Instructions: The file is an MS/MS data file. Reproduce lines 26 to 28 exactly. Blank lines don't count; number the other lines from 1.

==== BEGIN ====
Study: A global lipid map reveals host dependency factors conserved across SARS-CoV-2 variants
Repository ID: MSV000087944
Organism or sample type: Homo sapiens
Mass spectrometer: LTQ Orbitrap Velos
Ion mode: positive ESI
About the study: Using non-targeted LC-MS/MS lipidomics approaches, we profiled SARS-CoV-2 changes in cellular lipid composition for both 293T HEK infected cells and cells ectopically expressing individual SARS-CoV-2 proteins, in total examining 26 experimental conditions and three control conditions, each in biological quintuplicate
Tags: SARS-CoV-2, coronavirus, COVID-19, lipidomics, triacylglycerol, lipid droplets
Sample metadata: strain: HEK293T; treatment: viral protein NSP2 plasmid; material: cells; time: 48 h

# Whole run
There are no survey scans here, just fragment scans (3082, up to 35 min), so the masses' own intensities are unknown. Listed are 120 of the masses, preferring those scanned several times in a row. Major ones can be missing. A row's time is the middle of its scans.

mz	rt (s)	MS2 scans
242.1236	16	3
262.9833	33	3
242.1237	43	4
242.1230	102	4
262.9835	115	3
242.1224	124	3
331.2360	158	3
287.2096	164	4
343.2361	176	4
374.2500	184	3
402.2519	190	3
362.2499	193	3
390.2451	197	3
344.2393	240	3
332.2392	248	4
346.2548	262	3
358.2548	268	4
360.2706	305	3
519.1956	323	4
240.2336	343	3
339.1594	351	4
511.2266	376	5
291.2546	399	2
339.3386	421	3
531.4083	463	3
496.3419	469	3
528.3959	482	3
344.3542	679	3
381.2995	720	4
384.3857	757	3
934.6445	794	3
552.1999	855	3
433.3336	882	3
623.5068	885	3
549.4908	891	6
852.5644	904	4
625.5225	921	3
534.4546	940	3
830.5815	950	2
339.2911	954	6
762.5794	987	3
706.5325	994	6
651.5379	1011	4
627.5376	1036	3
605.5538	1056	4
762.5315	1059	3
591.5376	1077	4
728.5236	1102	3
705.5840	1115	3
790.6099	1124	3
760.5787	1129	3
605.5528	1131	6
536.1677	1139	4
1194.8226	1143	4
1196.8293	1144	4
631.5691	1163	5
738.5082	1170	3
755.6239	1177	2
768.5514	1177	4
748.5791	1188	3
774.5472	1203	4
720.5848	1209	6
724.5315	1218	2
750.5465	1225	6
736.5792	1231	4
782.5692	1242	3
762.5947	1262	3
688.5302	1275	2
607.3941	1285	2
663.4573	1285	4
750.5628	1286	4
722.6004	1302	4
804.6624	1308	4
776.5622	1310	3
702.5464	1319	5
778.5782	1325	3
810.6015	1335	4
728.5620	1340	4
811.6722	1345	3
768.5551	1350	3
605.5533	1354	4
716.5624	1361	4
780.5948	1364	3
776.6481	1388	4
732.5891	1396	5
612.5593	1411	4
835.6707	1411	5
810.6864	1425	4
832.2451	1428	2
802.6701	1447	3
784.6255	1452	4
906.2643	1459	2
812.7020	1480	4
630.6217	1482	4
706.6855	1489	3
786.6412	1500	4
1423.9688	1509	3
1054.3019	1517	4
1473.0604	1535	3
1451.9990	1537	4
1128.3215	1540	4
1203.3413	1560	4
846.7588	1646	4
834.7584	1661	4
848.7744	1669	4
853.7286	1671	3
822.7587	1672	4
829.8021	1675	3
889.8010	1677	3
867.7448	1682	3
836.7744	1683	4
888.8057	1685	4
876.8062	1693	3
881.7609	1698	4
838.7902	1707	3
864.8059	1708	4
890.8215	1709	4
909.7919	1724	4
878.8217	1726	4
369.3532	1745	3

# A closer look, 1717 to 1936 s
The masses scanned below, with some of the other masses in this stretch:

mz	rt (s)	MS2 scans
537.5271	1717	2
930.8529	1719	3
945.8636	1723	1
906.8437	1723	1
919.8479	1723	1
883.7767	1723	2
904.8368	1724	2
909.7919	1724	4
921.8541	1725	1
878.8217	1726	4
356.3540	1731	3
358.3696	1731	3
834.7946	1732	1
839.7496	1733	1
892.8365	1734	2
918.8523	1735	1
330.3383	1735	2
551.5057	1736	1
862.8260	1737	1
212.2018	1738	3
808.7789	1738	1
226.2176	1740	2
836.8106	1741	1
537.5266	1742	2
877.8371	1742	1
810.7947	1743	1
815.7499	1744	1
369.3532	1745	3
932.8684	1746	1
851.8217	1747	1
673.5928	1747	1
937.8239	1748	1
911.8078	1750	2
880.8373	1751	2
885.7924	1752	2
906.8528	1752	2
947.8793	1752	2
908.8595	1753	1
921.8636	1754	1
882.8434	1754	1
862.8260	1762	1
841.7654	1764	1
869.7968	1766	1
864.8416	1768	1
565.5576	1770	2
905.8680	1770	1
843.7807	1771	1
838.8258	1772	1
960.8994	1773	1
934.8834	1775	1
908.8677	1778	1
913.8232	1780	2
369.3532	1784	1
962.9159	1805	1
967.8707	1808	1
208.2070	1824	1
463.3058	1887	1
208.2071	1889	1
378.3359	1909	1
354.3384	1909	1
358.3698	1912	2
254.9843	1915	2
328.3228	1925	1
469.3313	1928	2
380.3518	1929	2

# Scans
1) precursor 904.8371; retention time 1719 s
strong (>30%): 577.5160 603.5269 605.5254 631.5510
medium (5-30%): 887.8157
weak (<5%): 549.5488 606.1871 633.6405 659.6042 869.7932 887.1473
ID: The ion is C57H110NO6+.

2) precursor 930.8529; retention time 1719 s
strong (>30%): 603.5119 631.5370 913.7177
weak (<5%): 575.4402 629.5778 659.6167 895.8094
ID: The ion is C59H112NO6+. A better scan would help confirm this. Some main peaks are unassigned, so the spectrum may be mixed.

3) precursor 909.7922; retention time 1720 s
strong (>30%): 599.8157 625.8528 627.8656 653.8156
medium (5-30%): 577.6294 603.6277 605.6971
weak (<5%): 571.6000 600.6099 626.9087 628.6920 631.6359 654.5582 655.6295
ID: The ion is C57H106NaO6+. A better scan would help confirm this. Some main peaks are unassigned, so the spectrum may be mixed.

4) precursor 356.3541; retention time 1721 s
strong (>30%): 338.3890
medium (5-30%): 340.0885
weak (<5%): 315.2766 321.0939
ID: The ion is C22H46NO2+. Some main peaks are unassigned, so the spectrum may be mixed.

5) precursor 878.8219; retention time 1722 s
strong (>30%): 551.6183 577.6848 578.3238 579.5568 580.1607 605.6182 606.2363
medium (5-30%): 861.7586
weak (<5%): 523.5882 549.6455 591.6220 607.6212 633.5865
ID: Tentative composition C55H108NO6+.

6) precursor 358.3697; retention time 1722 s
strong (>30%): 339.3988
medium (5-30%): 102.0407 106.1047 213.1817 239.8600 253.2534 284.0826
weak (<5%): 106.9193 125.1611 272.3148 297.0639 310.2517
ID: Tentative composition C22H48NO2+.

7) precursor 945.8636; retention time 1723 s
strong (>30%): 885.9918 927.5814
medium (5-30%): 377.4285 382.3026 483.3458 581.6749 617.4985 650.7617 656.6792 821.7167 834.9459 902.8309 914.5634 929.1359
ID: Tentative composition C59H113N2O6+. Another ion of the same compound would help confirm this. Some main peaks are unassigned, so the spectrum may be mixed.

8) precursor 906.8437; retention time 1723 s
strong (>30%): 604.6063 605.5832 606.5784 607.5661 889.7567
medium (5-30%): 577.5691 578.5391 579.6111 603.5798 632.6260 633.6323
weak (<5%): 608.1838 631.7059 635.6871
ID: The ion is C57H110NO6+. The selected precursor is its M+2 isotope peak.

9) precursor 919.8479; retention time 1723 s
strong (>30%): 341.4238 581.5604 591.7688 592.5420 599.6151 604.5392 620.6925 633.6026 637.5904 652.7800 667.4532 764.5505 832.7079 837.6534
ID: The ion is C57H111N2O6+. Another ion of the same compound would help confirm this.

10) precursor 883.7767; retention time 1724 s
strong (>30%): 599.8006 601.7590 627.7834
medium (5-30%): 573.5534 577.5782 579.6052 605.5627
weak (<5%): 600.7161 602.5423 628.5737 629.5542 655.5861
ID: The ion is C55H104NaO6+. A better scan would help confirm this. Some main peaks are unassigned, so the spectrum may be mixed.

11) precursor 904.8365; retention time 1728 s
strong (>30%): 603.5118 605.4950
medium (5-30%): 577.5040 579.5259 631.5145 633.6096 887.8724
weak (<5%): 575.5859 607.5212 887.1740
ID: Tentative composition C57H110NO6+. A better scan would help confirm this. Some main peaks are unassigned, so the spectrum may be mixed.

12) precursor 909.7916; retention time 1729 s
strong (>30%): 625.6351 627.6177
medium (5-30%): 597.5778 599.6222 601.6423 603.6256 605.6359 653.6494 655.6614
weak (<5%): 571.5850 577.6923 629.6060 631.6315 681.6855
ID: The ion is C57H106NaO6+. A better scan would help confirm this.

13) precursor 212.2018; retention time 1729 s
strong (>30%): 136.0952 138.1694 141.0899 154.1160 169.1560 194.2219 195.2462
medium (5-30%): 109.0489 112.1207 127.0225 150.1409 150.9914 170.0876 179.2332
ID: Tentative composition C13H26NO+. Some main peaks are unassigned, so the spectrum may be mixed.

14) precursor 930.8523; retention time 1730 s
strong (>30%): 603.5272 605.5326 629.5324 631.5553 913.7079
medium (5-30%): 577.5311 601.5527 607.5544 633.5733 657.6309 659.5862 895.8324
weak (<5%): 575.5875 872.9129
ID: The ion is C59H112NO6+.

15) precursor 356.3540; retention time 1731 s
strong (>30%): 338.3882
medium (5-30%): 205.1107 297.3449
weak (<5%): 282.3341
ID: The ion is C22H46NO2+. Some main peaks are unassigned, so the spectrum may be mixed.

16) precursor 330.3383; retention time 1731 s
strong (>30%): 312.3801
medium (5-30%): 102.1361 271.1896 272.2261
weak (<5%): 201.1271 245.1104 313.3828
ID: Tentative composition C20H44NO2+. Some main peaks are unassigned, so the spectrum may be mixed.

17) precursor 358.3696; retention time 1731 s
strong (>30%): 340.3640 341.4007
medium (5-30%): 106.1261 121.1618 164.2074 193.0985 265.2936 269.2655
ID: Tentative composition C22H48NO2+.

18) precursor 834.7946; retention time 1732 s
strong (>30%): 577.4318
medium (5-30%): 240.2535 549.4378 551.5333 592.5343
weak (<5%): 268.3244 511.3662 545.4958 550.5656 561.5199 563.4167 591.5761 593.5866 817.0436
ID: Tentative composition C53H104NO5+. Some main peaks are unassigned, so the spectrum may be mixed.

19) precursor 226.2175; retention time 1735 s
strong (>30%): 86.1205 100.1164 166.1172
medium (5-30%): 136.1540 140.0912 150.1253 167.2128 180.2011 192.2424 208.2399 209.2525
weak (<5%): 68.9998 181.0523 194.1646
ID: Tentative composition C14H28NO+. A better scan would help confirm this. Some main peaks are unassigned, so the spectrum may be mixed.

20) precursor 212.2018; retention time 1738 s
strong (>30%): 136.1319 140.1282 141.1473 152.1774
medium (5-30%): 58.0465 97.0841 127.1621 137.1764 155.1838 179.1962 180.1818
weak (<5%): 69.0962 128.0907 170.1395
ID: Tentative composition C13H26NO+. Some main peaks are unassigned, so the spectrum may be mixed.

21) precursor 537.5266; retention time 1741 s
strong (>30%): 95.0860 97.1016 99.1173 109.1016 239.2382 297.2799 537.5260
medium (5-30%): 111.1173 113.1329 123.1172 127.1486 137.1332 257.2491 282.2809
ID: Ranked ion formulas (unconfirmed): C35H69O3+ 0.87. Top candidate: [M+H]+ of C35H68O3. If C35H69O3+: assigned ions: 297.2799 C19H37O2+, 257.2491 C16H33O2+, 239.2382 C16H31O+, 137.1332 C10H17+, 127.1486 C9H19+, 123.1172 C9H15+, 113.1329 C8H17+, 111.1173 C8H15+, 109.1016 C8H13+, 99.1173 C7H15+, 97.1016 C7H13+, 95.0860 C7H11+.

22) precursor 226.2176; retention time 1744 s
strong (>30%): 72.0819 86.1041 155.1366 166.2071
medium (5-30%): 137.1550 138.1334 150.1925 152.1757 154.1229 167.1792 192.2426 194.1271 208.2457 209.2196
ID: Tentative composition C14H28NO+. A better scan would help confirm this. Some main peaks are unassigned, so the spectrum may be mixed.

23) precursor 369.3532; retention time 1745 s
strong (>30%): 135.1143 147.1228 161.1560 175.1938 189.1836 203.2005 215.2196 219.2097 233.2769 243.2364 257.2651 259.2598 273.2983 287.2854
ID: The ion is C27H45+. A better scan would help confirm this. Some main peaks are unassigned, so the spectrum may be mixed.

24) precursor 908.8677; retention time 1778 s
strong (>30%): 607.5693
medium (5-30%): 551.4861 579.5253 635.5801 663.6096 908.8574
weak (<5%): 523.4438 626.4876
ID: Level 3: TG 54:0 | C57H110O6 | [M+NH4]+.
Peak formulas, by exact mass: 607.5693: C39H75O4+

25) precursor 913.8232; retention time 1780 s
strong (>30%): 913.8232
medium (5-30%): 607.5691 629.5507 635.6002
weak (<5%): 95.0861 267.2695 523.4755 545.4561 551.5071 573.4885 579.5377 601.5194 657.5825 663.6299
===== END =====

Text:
332.2392	248	4
346.2548	262	3
358.2548	268	4